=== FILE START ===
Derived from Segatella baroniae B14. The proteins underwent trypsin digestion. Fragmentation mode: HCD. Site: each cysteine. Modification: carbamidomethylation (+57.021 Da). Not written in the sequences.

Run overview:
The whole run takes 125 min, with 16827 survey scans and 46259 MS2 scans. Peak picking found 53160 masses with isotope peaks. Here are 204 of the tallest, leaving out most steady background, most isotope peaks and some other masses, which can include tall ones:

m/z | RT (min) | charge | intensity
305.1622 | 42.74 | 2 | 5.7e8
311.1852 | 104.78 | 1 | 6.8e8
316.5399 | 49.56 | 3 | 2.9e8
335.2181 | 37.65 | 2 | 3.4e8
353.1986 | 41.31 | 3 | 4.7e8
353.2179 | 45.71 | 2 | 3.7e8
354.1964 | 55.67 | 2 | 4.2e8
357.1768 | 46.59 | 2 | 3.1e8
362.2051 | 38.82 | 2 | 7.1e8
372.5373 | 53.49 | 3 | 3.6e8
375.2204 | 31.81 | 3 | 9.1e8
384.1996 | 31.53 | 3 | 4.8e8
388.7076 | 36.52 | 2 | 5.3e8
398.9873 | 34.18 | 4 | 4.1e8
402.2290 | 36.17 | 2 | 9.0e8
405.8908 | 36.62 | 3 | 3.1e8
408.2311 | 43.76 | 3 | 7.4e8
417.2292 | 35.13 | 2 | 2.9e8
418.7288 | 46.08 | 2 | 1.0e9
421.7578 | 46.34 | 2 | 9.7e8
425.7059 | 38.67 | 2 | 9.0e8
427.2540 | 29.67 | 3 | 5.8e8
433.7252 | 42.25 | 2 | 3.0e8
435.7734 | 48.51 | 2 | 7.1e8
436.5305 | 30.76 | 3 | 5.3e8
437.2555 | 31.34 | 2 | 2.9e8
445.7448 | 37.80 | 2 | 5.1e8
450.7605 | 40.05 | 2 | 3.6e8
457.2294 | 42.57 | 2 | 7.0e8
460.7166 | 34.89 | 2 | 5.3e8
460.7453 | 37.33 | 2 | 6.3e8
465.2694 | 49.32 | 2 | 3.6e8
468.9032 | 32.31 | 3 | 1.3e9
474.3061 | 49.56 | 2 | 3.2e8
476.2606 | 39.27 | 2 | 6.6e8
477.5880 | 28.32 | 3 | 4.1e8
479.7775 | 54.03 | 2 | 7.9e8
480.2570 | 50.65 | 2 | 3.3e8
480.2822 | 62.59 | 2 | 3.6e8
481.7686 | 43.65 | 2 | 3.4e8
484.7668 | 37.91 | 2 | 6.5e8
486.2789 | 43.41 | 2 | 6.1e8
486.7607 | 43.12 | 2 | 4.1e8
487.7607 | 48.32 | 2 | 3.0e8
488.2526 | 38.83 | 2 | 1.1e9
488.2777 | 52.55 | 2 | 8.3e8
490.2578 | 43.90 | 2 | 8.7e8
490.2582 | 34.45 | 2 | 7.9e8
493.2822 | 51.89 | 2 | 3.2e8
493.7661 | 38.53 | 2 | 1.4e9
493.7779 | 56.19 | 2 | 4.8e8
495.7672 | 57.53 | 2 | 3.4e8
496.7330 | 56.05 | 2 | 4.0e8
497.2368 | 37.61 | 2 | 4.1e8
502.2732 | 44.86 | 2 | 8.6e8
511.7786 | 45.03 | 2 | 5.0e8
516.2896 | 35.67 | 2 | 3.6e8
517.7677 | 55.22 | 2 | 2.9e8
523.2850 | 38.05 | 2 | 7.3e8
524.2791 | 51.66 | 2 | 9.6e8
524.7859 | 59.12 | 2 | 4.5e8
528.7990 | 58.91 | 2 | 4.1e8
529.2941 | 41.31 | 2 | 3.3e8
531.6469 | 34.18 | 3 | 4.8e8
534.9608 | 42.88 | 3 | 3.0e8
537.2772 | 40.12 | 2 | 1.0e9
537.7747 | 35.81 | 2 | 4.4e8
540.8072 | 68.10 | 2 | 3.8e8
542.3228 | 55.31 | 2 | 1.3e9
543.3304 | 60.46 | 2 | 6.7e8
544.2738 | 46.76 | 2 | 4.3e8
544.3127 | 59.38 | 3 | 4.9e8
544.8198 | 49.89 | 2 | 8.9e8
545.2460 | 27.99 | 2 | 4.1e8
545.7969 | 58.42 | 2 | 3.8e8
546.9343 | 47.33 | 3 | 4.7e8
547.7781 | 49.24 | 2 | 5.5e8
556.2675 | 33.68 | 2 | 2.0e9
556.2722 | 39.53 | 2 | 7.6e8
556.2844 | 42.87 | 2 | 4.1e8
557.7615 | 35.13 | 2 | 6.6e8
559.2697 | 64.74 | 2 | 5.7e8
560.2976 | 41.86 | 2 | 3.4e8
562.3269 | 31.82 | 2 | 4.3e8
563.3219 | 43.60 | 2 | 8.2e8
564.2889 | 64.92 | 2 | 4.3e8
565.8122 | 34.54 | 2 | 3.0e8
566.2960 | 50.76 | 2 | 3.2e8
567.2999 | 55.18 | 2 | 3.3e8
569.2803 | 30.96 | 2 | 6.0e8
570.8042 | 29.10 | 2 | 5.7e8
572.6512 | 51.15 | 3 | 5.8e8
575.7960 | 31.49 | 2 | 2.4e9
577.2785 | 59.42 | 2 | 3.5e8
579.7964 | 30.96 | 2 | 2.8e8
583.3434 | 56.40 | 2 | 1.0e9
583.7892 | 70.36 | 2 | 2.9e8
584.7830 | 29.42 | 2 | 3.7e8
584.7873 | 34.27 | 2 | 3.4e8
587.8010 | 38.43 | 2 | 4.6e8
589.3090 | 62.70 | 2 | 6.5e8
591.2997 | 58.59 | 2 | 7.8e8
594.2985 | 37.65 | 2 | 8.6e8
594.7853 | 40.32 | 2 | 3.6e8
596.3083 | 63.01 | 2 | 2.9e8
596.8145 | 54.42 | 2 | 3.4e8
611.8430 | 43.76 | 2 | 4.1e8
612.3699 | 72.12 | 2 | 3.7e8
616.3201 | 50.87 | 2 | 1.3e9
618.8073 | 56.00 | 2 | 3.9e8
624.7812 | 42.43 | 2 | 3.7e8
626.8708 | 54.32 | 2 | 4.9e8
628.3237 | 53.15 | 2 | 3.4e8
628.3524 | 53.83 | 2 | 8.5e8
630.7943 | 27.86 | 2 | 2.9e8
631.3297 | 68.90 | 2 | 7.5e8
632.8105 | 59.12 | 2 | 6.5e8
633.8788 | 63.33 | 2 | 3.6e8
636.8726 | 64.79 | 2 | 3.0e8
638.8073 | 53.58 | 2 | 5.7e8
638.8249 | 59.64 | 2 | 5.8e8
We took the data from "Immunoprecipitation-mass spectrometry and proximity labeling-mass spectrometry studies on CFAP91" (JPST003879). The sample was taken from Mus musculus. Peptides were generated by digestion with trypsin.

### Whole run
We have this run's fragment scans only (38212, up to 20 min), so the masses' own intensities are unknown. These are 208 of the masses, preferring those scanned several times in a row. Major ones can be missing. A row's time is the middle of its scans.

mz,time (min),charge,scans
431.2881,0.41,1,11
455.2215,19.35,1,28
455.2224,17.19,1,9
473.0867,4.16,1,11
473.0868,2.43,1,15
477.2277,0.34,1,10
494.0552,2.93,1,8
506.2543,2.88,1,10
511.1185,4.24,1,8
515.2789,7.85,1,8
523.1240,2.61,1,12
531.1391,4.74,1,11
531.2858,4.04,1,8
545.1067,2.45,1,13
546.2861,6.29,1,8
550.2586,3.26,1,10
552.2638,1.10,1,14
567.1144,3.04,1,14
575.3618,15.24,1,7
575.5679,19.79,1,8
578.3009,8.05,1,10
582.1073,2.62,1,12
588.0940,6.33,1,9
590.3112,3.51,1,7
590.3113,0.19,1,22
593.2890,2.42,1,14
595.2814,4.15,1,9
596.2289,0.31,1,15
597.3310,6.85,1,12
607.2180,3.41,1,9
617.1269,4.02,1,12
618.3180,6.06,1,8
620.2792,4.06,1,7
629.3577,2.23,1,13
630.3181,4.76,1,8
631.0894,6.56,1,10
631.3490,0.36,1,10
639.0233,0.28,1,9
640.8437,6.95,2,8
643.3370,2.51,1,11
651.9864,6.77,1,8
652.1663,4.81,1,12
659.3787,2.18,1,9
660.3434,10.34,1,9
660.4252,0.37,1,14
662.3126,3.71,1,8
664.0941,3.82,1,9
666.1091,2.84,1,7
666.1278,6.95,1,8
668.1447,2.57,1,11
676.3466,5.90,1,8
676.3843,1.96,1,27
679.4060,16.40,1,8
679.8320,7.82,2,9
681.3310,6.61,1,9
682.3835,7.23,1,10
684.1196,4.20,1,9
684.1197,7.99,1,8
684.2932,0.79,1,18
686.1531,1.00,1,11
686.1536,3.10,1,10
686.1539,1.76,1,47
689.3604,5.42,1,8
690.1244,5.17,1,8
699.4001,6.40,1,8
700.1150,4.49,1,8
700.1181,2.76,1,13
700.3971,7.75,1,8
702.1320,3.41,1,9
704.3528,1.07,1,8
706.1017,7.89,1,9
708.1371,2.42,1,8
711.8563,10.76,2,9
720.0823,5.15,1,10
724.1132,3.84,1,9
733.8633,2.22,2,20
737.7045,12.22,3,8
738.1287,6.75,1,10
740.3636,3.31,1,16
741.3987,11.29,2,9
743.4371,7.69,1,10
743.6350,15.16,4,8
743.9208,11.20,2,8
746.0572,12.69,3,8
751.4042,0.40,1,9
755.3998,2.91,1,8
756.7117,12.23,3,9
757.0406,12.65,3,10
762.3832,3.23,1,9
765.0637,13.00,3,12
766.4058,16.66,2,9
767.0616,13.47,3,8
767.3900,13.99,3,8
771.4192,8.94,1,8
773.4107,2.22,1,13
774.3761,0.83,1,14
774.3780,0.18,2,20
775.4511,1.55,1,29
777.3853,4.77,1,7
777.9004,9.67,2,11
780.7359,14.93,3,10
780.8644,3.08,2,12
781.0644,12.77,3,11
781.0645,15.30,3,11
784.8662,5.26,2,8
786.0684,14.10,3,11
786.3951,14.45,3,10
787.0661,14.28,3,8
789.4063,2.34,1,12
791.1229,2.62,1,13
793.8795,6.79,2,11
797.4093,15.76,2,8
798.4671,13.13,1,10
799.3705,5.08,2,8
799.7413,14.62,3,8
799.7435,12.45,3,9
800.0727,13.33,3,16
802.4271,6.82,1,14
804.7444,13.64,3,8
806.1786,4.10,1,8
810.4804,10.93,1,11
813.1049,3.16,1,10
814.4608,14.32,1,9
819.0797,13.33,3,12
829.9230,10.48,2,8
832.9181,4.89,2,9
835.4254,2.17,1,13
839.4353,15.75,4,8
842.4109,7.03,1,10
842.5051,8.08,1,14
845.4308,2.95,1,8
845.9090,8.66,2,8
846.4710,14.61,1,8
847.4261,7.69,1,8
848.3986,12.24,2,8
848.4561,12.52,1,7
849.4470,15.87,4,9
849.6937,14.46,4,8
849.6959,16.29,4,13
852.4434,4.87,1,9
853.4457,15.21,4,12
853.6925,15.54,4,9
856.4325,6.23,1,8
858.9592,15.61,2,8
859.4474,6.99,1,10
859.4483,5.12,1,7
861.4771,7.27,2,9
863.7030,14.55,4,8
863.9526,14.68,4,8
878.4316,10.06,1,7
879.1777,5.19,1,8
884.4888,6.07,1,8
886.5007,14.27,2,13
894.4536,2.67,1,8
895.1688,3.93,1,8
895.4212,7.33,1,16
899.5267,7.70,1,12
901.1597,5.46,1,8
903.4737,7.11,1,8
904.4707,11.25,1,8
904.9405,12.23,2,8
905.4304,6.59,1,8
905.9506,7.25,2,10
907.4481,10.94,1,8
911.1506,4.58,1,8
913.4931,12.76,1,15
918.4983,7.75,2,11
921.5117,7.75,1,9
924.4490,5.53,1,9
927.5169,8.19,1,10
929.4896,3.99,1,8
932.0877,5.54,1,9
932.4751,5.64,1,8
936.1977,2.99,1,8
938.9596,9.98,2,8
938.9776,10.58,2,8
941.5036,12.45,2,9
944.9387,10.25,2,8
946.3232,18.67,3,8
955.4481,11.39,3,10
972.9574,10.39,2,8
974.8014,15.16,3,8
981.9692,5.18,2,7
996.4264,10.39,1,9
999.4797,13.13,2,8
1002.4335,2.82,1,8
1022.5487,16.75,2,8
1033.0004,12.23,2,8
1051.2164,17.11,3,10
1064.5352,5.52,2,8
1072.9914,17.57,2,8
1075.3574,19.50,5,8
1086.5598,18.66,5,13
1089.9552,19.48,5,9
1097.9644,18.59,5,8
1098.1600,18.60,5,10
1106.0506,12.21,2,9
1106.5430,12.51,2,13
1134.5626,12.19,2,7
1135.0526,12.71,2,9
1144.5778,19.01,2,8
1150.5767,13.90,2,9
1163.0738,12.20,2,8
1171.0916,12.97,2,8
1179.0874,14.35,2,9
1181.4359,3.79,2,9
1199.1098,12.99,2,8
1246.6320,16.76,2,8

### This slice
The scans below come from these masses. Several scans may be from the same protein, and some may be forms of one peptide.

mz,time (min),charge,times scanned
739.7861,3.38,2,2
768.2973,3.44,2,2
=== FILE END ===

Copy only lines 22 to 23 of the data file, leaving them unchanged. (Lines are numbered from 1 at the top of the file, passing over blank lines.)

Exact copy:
417.2292 | 35.13 | 2 | 2.9e8
418.7288 | 46.08 | 2 | 1.0e9